Alumni Nick Chilton

Dr Nick Chilton is a Ramsay Memorial Research Fellow in the School of Chemistry. He gives lecturers both in the UK and abroad, teaches MChem and leads his own research group.

What do you most enjoy about your current role?

The freedom to choose my own research topics. This is a research-focussed position and I lead my own group, currently consisting of one PhD student and two Post-Docs, as well as conducting research myself.

Why did you decide to stay in higher education after completing your undergraduate degree?

I was determined to pursue a research career and obtaining my PhD was a requirement for this.

Why did you pick The University of Manchester?

The University of Manchester has a fantastic international reputation, as well as being a world-leading department in my field of interest - molecular magnetism.

How did you find the research support and facilities on this course?

The facilities within both the School and the Faculty, as well as the support that’s available, were fantastic. Every technique imaginable - and an expert to help you with it - is at your fingertips.

What have been the main differences between your experience of your PhD and undergraduate degree courses?

A PhD is fundamentally different from undergraduate courses. It gives you exceptional freedom, but requires that you commit yourself and dive right into your research topic. The most important skill that you learn is time management.

What did you most enjoy about your research?

The moment when something clicks and you finally understand what your results mean. At this point, your mind opens up to the implications and you are awash with a flood of possibilities.

What did you most enjoy about living and studying in Manchester?

Manchester is a great place to live. It has a vibrant music and arts scene, as well as being literally in the heart of the country. All parts of the UK are easily accessible and in only half an hour, you can be surrounded by beautiful countryside.

How did you fund your study, and do you believe it to have been a worthwhile investment?

I was lucky enough to be awarded a President’s Doctoral Scholarship for my PhD; applying for one was the best decision I have made.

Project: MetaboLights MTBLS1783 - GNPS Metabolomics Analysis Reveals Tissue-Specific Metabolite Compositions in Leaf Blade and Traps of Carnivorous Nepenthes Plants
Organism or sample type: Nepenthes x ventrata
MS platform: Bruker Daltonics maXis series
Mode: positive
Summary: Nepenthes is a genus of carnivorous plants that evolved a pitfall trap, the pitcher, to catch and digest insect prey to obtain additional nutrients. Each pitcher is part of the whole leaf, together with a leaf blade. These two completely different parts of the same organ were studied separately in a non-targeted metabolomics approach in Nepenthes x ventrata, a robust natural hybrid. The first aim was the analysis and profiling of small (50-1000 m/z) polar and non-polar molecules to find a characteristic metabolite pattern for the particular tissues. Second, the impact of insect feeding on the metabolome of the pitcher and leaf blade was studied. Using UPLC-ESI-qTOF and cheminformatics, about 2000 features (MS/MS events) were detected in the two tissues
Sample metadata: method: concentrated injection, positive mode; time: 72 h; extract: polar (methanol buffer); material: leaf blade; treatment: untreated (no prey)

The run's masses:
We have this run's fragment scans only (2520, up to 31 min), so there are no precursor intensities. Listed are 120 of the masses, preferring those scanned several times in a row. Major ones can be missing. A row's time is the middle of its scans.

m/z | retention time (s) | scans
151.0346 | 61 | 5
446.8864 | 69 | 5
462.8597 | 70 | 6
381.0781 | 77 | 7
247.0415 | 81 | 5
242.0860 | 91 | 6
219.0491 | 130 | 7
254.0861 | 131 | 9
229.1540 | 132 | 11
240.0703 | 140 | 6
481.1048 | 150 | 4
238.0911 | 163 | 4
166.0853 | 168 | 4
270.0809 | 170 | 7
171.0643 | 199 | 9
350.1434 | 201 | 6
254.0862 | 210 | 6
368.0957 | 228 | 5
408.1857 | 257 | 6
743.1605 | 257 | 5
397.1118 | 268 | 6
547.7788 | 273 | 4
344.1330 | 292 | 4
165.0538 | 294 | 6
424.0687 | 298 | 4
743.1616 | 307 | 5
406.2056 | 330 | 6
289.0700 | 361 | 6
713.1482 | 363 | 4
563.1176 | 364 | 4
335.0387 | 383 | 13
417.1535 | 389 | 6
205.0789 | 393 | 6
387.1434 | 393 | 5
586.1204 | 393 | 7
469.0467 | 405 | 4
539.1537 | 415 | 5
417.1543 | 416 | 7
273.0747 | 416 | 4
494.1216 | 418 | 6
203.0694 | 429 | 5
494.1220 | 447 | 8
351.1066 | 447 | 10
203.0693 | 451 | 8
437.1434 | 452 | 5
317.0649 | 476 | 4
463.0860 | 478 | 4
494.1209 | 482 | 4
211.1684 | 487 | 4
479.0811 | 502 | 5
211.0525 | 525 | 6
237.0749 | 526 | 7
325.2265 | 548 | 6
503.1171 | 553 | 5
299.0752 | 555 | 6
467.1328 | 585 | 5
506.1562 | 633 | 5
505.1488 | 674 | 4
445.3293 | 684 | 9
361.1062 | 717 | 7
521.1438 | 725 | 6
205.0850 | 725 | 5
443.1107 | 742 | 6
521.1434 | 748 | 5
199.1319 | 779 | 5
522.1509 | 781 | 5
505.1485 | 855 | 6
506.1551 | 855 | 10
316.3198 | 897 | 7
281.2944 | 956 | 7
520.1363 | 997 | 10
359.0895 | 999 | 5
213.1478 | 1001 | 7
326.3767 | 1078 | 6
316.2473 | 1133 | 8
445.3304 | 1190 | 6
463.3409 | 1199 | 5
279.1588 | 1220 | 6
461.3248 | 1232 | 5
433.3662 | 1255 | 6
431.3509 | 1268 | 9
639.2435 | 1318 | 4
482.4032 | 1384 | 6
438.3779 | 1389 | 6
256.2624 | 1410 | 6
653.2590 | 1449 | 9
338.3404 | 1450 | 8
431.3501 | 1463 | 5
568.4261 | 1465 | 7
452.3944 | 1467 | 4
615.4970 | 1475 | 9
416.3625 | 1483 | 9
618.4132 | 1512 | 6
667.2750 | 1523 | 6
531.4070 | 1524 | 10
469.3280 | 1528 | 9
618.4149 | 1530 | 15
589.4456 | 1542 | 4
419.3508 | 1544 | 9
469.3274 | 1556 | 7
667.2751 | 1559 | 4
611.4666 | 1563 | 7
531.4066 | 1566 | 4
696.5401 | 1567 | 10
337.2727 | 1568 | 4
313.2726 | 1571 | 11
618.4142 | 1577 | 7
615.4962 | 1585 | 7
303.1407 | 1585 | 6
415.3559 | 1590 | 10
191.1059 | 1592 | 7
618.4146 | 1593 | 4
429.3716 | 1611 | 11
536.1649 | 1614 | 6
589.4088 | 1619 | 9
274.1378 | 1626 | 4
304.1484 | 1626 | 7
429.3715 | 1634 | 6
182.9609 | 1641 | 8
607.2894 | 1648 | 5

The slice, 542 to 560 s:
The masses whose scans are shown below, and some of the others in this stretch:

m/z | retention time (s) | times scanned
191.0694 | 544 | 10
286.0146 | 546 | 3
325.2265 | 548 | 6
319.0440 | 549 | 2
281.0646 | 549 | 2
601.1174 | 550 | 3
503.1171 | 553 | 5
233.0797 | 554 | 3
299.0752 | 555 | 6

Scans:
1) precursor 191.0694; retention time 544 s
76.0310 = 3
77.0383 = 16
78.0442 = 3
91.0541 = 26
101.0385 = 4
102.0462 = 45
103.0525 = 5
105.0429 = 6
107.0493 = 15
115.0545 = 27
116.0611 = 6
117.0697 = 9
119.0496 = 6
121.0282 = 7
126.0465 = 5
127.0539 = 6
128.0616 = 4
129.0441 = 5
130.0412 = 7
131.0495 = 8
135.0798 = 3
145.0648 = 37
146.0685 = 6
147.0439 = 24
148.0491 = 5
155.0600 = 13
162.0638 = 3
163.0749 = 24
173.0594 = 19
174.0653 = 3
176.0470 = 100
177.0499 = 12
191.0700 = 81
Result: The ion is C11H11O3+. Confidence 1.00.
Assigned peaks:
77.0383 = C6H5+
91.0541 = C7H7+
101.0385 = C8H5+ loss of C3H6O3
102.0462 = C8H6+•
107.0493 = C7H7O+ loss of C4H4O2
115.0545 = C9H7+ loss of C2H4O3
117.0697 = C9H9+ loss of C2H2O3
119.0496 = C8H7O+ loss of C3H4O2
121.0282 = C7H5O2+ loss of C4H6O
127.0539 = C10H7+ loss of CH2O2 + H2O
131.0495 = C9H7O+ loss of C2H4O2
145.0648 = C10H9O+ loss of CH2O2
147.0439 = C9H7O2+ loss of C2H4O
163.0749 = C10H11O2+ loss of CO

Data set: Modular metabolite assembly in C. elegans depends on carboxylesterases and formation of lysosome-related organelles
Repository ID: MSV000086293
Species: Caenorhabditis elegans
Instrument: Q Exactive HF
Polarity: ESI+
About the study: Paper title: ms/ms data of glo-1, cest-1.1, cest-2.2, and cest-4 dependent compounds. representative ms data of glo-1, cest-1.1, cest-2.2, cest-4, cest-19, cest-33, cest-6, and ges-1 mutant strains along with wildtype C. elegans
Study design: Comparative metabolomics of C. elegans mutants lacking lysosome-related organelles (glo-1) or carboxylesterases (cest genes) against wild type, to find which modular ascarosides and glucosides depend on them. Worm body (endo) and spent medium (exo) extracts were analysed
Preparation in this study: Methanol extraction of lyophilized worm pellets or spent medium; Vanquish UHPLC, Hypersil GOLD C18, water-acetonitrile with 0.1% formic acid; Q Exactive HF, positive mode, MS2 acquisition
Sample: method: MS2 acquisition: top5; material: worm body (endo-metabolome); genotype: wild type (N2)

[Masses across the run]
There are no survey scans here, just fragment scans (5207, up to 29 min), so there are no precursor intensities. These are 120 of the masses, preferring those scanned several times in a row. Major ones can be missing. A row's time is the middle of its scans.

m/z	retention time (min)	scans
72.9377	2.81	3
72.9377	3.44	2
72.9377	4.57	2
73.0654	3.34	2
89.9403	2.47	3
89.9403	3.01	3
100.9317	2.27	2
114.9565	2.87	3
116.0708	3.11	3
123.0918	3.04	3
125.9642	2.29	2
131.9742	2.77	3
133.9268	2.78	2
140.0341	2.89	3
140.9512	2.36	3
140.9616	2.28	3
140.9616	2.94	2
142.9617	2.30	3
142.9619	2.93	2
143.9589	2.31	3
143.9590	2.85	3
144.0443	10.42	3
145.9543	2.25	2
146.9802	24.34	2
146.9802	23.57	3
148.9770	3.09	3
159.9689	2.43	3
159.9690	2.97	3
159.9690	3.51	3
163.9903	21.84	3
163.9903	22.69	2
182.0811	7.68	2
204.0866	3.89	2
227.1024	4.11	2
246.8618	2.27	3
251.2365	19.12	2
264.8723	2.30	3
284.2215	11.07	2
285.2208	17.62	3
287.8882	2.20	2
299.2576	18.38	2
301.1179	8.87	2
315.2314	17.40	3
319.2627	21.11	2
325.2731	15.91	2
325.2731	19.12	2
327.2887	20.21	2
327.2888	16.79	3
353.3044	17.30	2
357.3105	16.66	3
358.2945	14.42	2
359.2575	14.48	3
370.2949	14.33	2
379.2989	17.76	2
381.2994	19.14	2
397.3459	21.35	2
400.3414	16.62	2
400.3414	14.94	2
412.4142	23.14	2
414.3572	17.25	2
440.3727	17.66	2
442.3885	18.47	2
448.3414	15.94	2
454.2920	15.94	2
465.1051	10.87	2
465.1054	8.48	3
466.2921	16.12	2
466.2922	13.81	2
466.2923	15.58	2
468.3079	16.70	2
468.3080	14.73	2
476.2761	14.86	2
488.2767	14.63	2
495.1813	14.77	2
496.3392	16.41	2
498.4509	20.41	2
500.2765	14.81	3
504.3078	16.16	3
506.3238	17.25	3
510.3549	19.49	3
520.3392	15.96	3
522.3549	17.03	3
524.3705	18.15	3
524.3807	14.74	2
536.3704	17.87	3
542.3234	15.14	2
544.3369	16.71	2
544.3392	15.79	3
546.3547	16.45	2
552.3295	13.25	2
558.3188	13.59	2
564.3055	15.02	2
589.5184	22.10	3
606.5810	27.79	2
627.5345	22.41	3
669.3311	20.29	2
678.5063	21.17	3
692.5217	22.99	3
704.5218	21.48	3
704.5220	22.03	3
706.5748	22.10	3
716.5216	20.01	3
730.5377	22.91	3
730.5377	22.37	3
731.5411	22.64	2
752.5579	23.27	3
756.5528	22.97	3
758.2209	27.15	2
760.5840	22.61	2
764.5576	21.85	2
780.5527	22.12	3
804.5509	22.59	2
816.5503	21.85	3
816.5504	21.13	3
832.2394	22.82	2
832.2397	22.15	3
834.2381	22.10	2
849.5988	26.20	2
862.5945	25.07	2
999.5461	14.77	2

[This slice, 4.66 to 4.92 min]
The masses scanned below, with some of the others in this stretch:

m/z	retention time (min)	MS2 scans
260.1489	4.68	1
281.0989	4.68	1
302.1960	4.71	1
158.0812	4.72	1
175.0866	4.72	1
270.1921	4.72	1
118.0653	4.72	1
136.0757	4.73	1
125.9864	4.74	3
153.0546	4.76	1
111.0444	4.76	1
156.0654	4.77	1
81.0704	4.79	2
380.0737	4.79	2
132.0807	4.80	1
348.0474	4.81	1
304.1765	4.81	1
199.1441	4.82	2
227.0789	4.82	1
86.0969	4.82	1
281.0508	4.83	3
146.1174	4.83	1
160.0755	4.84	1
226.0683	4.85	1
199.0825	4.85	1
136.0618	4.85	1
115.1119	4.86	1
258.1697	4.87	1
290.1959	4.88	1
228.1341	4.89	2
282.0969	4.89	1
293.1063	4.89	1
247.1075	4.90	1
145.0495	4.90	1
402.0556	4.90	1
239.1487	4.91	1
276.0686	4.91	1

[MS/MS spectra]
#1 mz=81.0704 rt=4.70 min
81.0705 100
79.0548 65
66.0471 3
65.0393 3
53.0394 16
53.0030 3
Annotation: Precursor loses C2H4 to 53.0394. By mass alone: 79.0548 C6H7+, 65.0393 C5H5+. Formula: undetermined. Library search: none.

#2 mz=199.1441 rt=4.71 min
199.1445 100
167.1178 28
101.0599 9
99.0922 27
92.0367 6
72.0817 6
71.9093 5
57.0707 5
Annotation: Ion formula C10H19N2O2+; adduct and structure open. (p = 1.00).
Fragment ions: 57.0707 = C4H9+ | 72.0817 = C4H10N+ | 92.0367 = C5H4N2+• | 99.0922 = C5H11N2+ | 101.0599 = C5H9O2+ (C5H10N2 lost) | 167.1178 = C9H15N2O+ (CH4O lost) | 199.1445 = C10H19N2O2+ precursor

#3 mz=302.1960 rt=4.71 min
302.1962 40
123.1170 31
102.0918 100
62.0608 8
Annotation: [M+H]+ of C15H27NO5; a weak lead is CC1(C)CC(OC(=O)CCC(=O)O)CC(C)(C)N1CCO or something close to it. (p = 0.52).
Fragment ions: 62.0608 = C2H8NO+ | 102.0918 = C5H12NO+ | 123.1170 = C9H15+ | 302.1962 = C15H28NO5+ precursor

What do you think was the most valuable aspect of choosing to study at The University of Manchester?  

The connections and collaborations I made are invaluable. As Chemistry at Manchester is such a distinguished School, with a highly active research arm, the number and quality of visiting researchers is unparalleled. Furthermore, the academics in the department are second-to-none and being able to pick their brains has been fantastic.

What skills from your postgrad studies have you found particularly helpful in your current role?

Scientific writing for journal publication is an art in itself and something that comes with practice. Knowing how to frame a piece of research is essential to succeed as an academic. Of course, time management and prioritisation are crucial skills also.

How do you anticipate your qualification will help you in your career?

While having a PhD itself was a requirement for my current job, more importantly, a PhD from The University of Manchester continues to be looked upon with high regard by employers and other institutions, and thus I am very proud to be a UoM graduate.

Academia can be a tough field to break into, but if you are passionate and work hard it is truly a wonderful line of work.

What advice would you give to students hoping to pursue a similar career path?

Pursue what you enjoy – if you enjoy research, then go for it. Academia can be a tough field to break into, but if you are passionate and work hard it is truly a wonderful line of work. The most crucial skills are knowing what to prioritise, working efficiently, and, crucially, identifying a research topic that is either as-yet underdeveloped or a niche for your skills.

What are your career ambitions and what do you hope to be doing and achieving in 10 years’ time?

I will continue working in academia and within the next ten years, I hope to hold a permanent Professorship at a world-leading institution like The University of Manchester.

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